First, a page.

Fair use enables a rapper to compose a song using melodies from another musician. It allows a novelist to quote lines from another writer, in order to tell his own story. It permits an artist to incorporate someone else's creative work into his own. An example is Andy Warhol's artwork, Campbell's Soup Cans. It is depicts 32 prints of the famous Campbell's Soup tins. The labels on those tins are copyrighted. Even so, most lawyers would agree that Warhol did not infringe copyright as what he was doing amounted to fair use.

I think we can all agree that society is enriched if artists are given more leeway to express themselves, and that is one justification for the fair use law.

Fair use will also facilitate the reporting and publicising of creative work, and make it easier to review, critique and educate society on literature, music and art.

In technology, the fair use exception allows each successive generation of programmers and entrepreneurs to develop and refine the ideas and products of the previous generation. No one has to start from scratch. Programmers use bits of code that their predecessors had written, in order to create something better.

The new proposal liberalises fair use. Currently, in order to determine whether something is fair use, the Copyright Act takes into account a number of factors.

For example, if you are copying something to be used for a non-commercial, educational purpose, then it is easier for your use to be regarded as fair use. That's the first factor.

The second factor concerns the nature of the work you are copying. If you copy parts of a factual document, for the purposes of disseminating information, that will be easier to justify as fair use. The idea is that society benefits from the dissemination of factual information. But if you copy parts of a creative work, then that will count against a fair use argument.

The third factor relates to quantity. The more you copy of something, the more difficult it will be for you to argue for fair use. Importantly, if you copy what is deemed the "heart" of the material, it will be hard for you to claim fair use.

So, if you copy just the first line of the chorus of that iconic Bee Gees hit Stayin Alive ("ah, ah, ah, ah, stayin alive, stayin alive"), that may already be too much. That's because you are copying the most famous part of the work. (And yes, in giving that example, I did indeed reproduce copyrighted material, but I will claim fair use.)

The fourth factor relates to commercial value: if, as a result of your copying, you devalue the work that you copied, or you cause financial loss to the copyright owner, then it will undermine any argument for fair use.

The final factor in our Copyright Act has always been controversial. The idea behind it was this: if you could have obtained the right to copy the work within a reasonable time at an ordinary commercial price, and you didn't, then it would be hard for you to claim fair use.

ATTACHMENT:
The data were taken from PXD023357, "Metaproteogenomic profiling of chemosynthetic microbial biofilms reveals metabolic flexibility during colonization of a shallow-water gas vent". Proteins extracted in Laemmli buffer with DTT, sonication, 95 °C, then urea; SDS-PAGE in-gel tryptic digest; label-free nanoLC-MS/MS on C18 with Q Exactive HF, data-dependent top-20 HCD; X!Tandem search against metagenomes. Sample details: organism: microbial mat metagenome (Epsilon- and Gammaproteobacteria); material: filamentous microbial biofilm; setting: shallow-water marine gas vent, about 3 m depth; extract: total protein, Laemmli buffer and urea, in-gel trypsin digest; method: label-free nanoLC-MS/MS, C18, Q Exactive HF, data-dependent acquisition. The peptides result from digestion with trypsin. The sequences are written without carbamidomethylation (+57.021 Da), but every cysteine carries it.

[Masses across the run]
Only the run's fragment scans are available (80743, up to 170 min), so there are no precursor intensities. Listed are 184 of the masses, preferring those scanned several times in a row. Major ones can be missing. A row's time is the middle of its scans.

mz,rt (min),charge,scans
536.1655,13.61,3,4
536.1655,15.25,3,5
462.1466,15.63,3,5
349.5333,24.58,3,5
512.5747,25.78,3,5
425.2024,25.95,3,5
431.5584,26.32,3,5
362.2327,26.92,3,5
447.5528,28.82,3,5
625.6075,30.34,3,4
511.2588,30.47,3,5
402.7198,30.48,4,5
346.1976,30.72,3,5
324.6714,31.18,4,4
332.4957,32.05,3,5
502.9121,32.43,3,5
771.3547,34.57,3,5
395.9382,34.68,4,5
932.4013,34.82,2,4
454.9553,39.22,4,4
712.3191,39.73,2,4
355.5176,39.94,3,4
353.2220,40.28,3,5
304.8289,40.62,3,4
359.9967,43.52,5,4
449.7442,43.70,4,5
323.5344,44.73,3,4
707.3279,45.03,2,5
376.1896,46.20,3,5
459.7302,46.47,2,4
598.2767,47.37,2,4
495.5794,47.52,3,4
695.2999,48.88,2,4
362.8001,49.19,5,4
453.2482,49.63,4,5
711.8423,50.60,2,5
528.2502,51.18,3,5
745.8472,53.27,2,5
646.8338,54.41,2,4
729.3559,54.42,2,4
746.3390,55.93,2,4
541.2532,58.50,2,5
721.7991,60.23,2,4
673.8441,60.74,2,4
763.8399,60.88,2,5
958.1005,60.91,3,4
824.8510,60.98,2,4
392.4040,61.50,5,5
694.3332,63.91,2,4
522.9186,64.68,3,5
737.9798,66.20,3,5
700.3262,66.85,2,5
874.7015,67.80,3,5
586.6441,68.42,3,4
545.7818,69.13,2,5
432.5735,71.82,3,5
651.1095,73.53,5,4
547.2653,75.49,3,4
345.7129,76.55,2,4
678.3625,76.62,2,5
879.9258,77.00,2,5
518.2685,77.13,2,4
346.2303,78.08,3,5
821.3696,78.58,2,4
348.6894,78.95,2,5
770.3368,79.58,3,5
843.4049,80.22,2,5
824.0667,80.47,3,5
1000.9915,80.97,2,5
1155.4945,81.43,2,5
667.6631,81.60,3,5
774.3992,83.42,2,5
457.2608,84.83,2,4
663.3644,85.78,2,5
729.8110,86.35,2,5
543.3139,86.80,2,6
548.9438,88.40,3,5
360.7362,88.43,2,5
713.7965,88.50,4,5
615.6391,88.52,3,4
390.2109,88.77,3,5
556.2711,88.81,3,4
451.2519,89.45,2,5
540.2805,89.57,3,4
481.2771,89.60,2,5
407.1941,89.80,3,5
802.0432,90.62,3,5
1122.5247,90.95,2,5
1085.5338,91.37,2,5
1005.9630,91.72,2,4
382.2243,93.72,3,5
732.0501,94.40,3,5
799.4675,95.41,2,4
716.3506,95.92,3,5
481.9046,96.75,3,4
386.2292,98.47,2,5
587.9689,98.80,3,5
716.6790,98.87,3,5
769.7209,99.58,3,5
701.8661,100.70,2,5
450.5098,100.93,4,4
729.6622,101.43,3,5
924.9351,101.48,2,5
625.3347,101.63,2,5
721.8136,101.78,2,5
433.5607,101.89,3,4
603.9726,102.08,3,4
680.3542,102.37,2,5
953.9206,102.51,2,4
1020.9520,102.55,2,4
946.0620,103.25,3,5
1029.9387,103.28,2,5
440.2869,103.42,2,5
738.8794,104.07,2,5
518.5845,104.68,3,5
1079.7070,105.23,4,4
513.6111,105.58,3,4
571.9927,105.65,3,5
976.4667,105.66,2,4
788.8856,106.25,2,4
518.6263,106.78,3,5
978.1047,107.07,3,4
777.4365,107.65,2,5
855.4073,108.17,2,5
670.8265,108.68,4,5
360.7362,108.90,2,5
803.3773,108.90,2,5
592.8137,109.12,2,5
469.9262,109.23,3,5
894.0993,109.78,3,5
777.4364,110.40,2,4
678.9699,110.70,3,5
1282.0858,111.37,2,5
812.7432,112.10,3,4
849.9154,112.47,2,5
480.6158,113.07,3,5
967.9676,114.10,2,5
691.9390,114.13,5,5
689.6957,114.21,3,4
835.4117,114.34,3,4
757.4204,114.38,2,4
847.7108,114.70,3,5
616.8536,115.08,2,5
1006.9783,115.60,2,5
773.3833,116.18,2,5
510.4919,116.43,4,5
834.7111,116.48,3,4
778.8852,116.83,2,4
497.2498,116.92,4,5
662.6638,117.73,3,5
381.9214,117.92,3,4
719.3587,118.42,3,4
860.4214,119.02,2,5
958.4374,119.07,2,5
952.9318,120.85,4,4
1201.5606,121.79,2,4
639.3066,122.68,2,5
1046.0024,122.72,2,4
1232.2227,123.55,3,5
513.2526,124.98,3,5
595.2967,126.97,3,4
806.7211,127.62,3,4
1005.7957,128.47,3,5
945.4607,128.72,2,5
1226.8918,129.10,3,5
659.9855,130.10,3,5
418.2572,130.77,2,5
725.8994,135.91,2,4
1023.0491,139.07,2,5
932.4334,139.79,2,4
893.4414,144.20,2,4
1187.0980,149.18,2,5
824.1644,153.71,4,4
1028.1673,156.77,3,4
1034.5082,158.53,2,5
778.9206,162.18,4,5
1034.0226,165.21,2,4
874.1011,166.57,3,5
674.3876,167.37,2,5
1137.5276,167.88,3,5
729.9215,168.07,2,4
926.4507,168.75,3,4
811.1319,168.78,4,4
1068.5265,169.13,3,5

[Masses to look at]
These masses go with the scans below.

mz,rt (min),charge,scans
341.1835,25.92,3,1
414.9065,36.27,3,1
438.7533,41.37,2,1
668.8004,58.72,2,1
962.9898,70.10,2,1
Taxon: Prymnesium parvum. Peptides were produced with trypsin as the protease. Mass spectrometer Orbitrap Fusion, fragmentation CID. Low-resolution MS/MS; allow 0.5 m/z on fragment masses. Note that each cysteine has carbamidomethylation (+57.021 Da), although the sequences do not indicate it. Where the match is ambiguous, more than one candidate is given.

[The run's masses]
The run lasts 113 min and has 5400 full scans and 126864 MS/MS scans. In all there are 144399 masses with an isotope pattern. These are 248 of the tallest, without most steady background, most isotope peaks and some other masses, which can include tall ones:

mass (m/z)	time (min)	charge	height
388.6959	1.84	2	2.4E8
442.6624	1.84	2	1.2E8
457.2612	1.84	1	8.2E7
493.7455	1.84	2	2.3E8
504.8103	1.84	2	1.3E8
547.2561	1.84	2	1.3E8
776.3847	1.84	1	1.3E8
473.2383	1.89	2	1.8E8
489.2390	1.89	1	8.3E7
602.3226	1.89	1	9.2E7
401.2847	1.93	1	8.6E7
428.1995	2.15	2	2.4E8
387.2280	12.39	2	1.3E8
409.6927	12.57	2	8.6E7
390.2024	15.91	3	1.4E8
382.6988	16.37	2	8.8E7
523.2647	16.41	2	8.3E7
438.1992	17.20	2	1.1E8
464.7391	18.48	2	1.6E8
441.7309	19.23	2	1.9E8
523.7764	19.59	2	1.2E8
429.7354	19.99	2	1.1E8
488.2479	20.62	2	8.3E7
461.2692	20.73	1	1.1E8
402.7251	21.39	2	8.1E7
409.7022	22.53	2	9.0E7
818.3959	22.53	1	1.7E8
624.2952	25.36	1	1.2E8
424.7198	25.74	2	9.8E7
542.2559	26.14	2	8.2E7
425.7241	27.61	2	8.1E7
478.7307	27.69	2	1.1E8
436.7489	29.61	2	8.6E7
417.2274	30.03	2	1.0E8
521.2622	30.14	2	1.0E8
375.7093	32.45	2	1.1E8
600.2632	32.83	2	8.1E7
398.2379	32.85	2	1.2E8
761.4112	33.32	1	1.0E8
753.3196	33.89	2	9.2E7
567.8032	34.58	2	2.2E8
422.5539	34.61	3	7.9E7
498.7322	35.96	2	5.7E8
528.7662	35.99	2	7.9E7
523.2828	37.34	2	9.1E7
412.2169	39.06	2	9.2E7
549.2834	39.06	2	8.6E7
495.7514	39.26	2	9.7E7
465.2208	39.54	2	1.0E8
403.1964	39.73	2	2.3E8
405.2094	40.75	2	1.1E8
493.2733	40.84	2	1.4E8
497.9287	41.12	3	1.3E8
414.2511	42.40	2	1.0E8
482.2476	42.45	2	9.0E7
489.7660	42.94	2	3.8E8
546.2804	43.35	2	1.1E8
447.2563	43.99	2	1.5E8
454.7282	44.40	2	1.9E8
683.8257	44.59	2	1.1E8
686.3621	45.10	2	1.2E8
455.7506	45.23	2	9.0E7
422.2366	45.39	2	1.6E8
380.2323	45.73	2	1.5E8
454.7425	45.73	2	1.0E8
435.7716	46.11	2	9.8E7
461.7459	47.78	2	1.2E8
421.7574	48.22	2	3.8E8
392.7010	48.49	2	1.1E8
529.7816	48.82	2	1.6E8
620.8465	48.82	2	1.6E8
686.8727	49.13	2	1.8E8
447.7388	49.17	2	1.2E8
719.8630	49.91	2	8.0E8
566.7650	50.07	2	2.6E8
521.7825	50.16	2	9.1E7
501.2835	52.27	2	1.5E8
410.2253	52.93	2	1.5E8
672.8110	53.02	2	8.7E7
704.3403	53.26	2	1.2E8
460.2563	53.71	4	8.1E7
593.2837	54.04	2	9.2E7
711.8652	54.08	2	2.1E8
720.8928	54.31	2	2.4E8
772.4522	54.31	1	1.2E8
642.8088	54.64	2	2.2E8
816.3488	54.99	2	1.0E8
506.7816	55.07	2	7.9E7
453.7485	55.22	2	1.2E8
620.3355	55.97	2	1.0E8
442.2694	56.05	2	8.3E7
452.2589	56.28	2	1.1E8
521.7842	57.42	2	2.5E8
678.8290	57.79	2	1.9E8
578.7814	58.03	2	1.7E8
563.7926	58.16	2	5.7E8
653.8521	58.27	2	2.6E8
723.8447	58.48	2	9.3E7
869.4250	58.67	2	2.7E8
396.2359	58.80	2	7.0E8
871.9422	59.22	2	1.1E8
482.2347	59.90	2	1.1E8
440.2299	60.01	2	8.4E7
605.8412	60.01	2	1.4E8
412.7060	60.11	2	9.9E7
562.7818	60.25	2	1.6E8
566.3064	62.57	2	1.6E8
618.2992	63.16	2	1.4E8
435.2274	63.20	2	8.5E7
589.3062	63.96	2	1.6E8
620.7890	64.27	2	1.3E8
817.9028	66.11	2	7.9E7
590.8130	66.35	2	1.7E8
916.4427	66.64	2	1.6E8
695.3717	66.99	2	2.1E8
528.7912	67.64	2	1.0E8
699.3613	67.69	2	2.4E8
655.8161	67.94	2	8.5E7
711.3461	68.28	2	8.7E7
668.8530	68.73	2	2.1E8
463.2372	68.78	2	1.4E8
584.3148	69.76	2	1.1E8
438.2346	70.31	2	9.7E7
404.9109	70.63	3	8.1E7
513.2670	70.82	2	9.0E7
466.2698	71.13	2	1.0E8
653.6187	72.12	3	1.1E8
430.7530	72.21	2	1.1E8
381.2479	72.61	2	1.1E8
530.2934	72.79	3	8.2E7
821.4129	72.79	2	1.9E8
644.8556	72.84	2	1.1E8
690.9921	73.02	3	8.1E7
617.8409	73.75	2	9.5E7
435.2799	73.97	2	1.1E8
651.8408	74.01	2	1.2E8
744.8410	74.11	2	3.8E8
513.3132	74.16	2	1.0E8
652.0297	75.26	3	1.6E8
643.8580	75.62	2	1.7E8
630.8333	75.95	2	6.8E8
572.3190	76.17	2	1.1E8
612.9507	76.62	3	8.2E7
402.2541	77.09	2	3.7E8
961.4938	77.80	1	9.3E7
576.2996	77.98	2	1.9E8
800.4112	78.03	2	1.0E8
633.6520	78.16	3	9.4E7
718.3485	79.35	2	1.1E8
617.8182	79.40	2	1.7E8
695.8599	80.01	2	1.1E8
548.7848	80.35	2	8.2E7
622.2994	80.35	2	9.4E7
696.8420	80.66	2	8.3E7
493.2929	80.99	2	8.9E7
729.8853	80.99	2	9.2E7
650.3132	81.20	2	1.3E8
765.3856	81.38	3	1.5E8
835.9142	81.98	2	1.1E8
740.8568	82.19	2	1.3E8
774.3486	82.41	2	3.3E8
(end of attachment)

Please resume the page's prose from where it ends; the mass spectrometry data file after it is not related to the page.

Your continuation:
This factor has always been somewhat tricky to understand and explain. In today's fast-moving world, what would "reasonable time" mean? And who is to say what an "ordinary commercial price" is? It's just too vague.

The way law works is that when something is vague, we sometimes look at how the courts in other jurisdictions have dealt with it. But this final factor is uniquely Singaporean, which means that we cannot look elsewhere for guidance. So, the final factor has created real-world problems because people have found it difficult to explain and apply.

The final factor also created a logical problem: it seems to be a rehash of the fourth factor, or at least a subset of it. The final factor is meant to take into consideration the economic effect of the copying, which is also what the fourth factor is doing. So, there is a big overlap.

The proposal is now to junk this fifth factor. That is important, because it removes a great deal of uncertainty from the process, and makes it easier for us to understand and evaluate whether something is or isn't fair use. It refocuses us on the first four factors, which already cover the main questions surrounding fair use. In short, it makes the arguments for fair use a lot fairer.


The Copyright Act is an important piece of legislation. It matters to you if you are in the technology industry, or the creative industry, or the news industry, or in academia, or advertising, or if you simply use social media. In this digital age, all of us are creating, sharing and critiquing content on a daily basis.

These conversations on social media enrich our lives, and connect us better with everything that is going on. The two proposals I highlighted are particularly relevant, because they make it a little bit easier for us to share and discuss matters, while reminding us to give credit, when we use someone else's work.

In fact, all the proposals are thoughtful, and deserve to be read and debated. They are a good attempt to future-proof our Copyright Act. They ensure that our laws remain flexible and dynamic enough to protect creative people, and society, in the years to come, whatever new trends or technological surprises emerge. In the words of geeks, the proposals are designed to be "platform independent" of technology.

The proposals also show that the lawmakers have been thinking hard about how to protect our intellectual property, while making them available to those who need to use them. That is good, because we always need to have good ideas about how to protect good ideas.

Source: Business Times © Singapore Press Holdings Ltd. Permission required for reproduction.